On the 13th and 14th we were at sea and this offered an opportunity to prepare images and posts, though as it turned out it took some time to get the opportunity to post them.
On the 15th we arrived in Rio Del Plata and our sea voyage of 27 days to Antarctica, the Falklands and the Atlantic coast of Patagonia was at an end. A very special opportunity it was too, especially as a specifically photographic expedition with only 16 passengers. We felt in very safe hands with the Russian Captain and crew and all the excursions were very well organised. Anyone interested in similar expeditions may wish to check out the Aurora Expeditions website.
We had a few hours in Rio Del Plata which is a large modern city. The city centre had lots of shops as city centres do but it appeared to lack the anarchic charm of some of the Patagonian towns we had visited.
So then, on a bus and off to Buenos Aires. You may recall the view from the Hotel window in the first post from Buenos Aires and we were heading for the same Hotel. We arrived at 5pm in rush hour on a Friday night, coming up on the other side of the road. It was most impressive to see the bus driver come round the big roundabout and force his way across six “lanes” of traffic (no lane markings) to park outside the Hotel on just the other side of the roundabout.
Another day at sea, a little less calm but not wild like the Drake Passage. Having come further north, most of the albatrosses had dropped away but there were still giant petrels trailing after the ship. I’d seen quite a few of these on the trip but not got any good images so I decided to rectify this. It was much easier to get sharp images without the ship constantly rearing underfoot though not quite as exhilerating.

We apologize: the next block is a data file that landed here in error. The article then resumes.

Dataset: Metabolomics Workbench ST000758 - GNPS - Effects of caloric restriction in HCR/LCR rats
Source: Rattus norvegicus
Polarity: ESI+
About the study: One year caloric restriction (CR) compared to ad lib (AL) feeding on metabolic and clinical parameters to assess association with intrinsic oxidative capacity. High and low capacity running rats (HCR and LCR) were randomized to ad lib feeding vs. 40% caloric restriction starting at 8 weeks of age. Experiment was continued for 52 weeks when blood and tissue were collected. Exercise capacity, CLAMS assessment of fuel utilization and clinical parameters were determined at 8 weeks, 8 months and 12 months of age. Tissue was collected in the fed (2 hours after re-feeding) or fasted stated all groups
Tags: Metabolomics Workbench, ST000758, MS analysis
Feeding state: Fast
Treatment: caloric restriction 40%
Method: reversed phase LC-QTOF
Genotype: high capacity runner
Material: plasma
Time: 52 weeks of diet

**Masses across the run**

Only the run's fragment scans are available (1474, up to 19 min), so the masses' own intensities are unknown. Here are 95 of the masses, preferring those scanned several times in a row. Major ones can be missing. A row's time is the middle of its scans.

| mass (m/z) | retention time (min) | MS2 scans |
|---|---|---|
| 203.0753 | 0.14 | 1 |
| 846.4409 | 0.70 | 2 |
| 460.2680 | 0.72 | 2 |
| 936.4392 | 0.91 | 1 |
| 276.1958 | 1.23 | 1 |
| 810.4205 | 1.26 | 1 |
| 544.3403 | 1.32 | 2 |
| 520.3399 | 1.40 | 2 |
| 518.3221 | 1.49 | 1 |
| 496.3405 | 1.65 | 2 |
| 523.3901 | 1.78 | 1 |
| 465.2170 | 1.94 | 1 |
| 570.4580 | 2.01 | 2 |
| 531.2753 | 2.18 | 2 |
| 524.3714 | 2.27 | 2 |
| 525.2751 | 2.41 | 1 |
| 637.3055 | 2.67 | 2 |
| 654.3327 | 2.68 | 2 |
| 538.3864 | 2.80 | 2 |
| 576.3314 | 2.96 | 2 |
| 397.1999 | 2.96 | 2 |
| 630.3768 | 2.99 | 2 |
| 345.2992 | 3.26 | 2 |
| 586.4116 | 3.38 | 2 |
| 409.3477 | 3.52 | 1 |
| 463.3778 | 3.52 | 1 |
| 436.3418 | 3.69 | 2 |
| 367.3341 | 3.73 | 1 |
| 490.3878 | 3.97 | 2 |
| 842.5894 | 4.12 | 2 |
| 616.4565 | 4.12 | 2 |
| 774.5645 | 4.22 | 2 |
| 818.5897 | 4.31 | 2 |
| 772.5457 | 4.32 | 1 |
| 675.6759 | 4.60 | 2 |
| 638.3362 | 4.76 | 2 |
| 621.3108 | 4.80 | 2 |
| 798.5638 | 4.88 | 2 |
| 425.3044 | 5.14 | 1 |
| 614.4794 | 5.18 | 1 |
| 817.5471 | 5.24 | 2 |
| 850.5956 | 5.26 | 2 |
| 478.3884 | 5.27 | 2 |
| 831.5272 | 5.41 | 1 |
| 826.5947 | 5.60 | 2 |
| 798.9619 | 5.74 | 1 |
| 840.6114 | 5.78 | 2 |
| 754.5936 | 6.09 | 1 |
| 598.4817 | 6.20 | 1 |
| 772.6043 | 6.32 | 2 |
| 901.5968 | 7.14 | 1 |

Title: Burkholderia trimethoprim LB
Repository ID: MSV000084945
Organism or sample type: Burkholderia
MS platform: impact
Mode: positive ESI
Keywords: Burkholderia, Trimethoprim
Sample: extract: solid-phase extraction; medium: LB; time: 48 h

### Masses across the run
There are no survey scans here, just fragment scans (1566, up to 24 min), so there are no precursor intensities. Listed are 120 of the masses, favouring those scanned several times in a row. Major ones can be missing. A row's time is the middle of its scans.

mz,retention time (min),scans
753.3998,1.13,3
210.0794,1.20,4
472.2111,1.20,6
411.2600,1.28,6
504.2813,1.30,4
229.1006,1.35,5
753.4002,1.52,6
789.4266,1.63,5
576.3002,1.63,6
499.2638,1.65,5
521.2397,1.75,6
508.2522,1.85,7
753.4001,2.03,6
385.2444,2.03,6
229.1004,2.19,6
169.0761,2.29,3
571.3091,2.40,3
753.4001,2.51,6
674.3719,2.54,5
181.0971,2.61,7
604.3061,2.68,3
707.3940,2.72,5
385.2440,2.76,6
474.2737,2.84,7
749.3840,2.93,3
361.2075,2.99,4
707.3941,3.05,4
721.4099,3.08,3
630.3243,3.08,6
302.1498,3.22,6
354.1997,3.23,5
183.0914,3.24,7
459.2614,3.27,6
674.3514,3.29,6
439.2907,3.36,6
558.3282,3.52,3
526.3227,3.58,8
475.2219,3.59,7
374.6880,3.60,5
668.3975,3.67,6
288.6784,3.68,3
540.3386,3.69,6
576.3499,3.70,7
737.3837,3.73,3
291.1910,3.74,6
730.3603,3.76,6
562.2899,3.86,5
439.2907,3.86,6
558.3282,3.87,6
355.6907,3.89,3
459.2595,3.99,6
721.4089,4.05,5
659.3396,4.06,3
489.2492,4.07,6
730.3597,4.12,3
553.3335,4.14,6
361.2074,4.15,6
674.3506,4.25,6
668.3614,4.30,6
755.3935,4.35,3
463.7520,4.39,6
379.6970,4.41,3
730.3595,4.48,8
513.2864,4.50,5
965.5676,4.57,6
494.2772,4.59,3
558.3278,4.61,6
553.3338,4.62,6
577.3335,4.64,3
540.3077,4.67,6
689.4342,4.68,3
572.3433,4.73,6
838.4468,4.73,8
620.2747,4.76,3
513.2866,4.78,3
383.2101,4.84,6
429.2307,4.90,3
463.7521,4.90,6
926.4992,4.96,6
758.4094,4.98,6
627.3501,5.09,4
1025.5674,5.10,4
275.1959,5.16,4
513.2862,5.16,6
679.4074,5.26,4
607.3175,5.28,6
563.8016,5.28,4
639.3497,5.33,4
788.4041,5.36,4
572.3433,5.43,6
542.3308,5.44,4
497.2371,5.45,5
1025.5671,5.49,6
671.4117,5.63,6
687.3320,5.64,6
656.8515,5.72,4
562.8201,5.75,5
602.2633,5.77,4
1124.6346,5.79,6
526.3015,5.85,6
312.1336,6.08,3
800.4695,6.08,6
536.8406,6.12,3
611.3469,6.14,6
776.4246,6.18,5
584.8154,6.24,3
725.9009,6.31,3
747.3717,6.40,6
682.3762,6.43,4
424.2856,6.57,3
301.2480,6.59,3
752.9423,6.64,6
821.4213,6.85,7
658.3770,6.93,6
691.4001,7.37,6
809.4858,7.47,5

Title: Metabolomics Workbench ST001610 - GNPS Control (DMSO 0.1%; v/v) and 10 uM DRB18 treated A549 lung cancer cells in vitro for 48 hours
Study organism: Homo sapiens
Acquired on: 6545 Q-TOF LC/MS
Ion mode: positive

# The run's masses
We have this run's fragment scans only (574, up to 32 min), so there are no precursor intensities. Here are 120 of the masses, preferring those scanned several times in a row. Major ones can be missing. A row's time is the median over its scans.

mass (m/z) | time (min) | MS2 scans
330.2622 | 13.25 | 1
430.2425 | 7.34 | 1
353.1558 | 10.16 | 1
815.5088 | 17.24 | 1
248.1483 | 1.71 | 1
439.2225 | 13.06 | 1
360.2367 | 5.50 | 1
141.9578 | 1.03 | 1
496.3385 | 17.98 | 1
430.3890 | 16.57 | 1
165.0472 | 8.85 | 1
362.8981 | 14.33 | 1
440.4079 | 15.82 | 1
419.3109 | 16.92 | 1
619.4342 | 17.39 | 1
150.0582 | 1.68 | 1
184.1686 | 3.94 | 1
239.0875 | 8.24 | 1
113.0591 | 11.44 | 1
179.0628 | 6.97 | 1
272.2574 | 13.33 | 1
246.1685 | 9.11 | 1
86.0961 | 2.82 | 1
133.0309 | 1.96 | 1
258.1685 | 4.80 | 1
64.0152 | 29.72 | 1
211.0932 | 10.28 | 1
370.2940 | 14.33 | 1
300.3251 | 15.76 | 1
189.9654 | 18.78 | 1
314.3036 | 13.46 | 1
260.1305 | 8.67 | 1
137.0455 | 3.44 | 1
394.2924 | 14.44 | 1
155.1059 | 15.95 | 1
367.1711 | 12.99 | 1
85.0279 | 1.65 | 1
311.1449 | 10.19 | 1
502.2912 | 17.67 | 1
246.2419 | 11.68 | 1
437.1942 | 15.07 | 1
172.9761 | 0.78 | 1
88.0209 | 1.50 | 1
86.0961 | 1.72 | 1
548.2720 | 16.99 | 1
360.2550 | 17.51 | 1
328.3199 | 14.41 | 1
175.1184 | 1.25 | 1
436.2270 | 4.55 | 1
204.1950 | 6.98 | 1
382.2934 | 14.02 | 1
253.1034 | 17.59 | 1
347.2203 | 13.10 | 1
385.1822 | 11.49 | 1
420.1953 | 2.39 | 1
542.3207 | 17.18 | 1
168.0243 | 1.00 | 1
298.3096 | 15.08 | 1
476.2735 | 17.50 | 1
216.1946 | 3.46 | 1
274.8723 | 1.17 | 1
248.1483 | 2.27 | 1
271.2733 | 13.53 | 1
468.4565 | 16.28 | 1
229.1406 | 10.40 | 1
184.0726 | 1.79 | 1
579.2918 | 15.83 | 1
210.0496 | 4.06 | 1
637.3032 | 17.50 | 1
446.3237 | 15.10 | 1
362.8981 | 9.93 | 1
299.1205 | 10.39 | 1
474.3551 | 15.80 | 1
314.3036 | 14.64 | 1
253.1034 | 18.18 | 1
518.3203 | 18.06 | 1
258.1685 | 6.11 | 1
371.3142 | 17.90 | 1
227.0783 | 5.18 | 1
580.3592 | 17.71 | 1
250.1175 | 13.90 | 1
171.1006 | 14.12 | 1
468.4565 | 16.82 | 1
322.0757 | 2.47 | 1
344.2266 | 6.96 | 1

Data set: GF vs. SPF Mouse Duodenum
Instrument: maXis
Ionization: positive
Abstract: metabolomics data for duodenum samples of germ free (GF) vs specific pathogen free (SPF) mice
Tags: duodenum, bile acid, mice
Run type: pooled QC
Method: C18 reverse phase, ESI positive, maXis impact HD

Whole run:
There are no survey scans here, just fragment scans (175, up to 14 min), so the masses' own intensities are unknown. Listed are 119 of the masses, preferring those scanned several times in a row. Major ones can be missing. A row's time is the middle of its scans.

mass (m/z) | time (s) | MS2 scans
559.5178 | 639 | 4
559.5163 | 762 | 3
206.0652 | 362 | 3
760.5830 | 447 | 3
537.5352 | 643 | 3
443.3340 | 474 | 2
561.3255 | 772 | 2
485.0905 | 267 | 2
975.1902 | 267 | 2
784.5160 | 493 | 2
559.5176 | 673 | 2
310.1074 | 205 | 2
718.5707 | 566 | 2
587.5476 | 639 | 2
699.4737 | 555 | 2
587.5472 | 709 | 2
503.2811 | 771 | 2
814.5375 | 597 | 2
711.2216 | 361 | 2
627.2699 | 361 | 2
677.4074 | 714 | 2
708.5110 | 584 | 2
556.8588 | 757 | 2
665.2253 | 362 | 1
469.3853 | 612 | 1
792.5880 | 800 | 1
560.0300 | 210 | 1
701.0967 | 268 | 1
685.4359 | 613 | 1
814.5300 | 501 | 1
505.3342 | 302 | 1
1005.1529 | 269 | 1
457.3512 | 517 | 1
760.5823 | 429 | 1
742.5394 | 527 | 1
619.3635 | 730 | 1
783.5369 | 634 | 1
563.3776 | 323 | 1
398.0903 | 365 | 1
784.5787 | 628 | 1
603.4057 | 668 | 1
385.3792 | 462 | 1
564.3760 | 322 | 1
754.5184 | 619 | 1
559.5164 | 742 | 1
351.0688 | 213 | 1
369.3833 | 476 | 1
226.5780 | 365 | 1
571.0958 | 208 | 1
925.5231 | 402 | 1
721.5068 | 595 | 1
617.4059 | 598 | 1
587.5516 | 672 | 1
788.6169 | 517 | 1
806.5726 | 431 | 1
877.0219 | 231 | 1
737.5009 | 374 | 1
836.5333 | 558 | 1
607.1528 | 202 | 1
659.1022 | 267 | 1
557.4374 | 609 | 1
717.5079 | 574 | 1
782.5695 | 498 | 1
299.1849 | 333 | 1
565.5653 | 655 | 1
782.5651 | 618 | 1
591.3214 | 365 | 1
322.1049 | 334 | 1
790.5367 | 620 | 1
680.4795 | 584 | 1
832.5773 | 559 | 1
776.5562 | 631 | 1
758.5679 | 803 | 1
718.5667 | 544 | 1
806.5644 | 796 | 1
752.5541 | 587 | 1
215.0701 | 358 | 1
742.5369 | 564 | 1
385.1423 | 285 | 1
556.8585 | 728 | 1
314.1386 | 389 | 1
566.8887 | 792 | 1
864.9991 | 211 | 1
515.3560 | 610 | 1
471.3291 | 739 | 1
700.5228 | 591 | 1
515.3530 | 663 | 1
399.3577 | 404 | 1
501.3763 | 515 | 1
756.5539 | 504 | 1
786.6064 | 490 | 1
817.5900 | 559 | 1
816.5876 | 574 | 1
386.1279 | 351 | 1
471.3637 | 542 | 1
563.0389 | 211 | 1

Some were able to see a sei whale that passed us by. I didn’t get any images of that though there are lots of images of whales in my Antarctic posts.
There were several tours of the ship’s engine room and I went on one of them. Above is the ship’s massive engine – one bank of cylinders to the left and you can just see the edge of the other to the right.
Being an engineer requires unusual dedication – the ship may be rolling in a heavy sea and you have to keep the engine going, watch out for the many things you can hit your head on and endure the deafening noise and the diesel fumes. Below is a workbench area where they can fix anything that breaks.
Then spectacular sunsets again, this time at sea.
After a few hours in Puerto Deseado in the morning, we spent the rest of the day at sea.
On the right is the pilot, disembarking back off the side of the ship onto a tugboat in the open sea. The sea was very calm at this time but I imagine it could be quite a tricky operation in a rough sea.
We sailed north along the coast of Patagonia and recieved a fine view of the lighthouse at Cabo Blanco as we passed close by.
The Capo Blanco lighthouse as we passed by, looking directly into the sun.
Here is another view, a bit further on.
Another day at sea, fairly rough, and I was occasionally able to see several Peale’s dolphins surfing the bow though not to photograph them.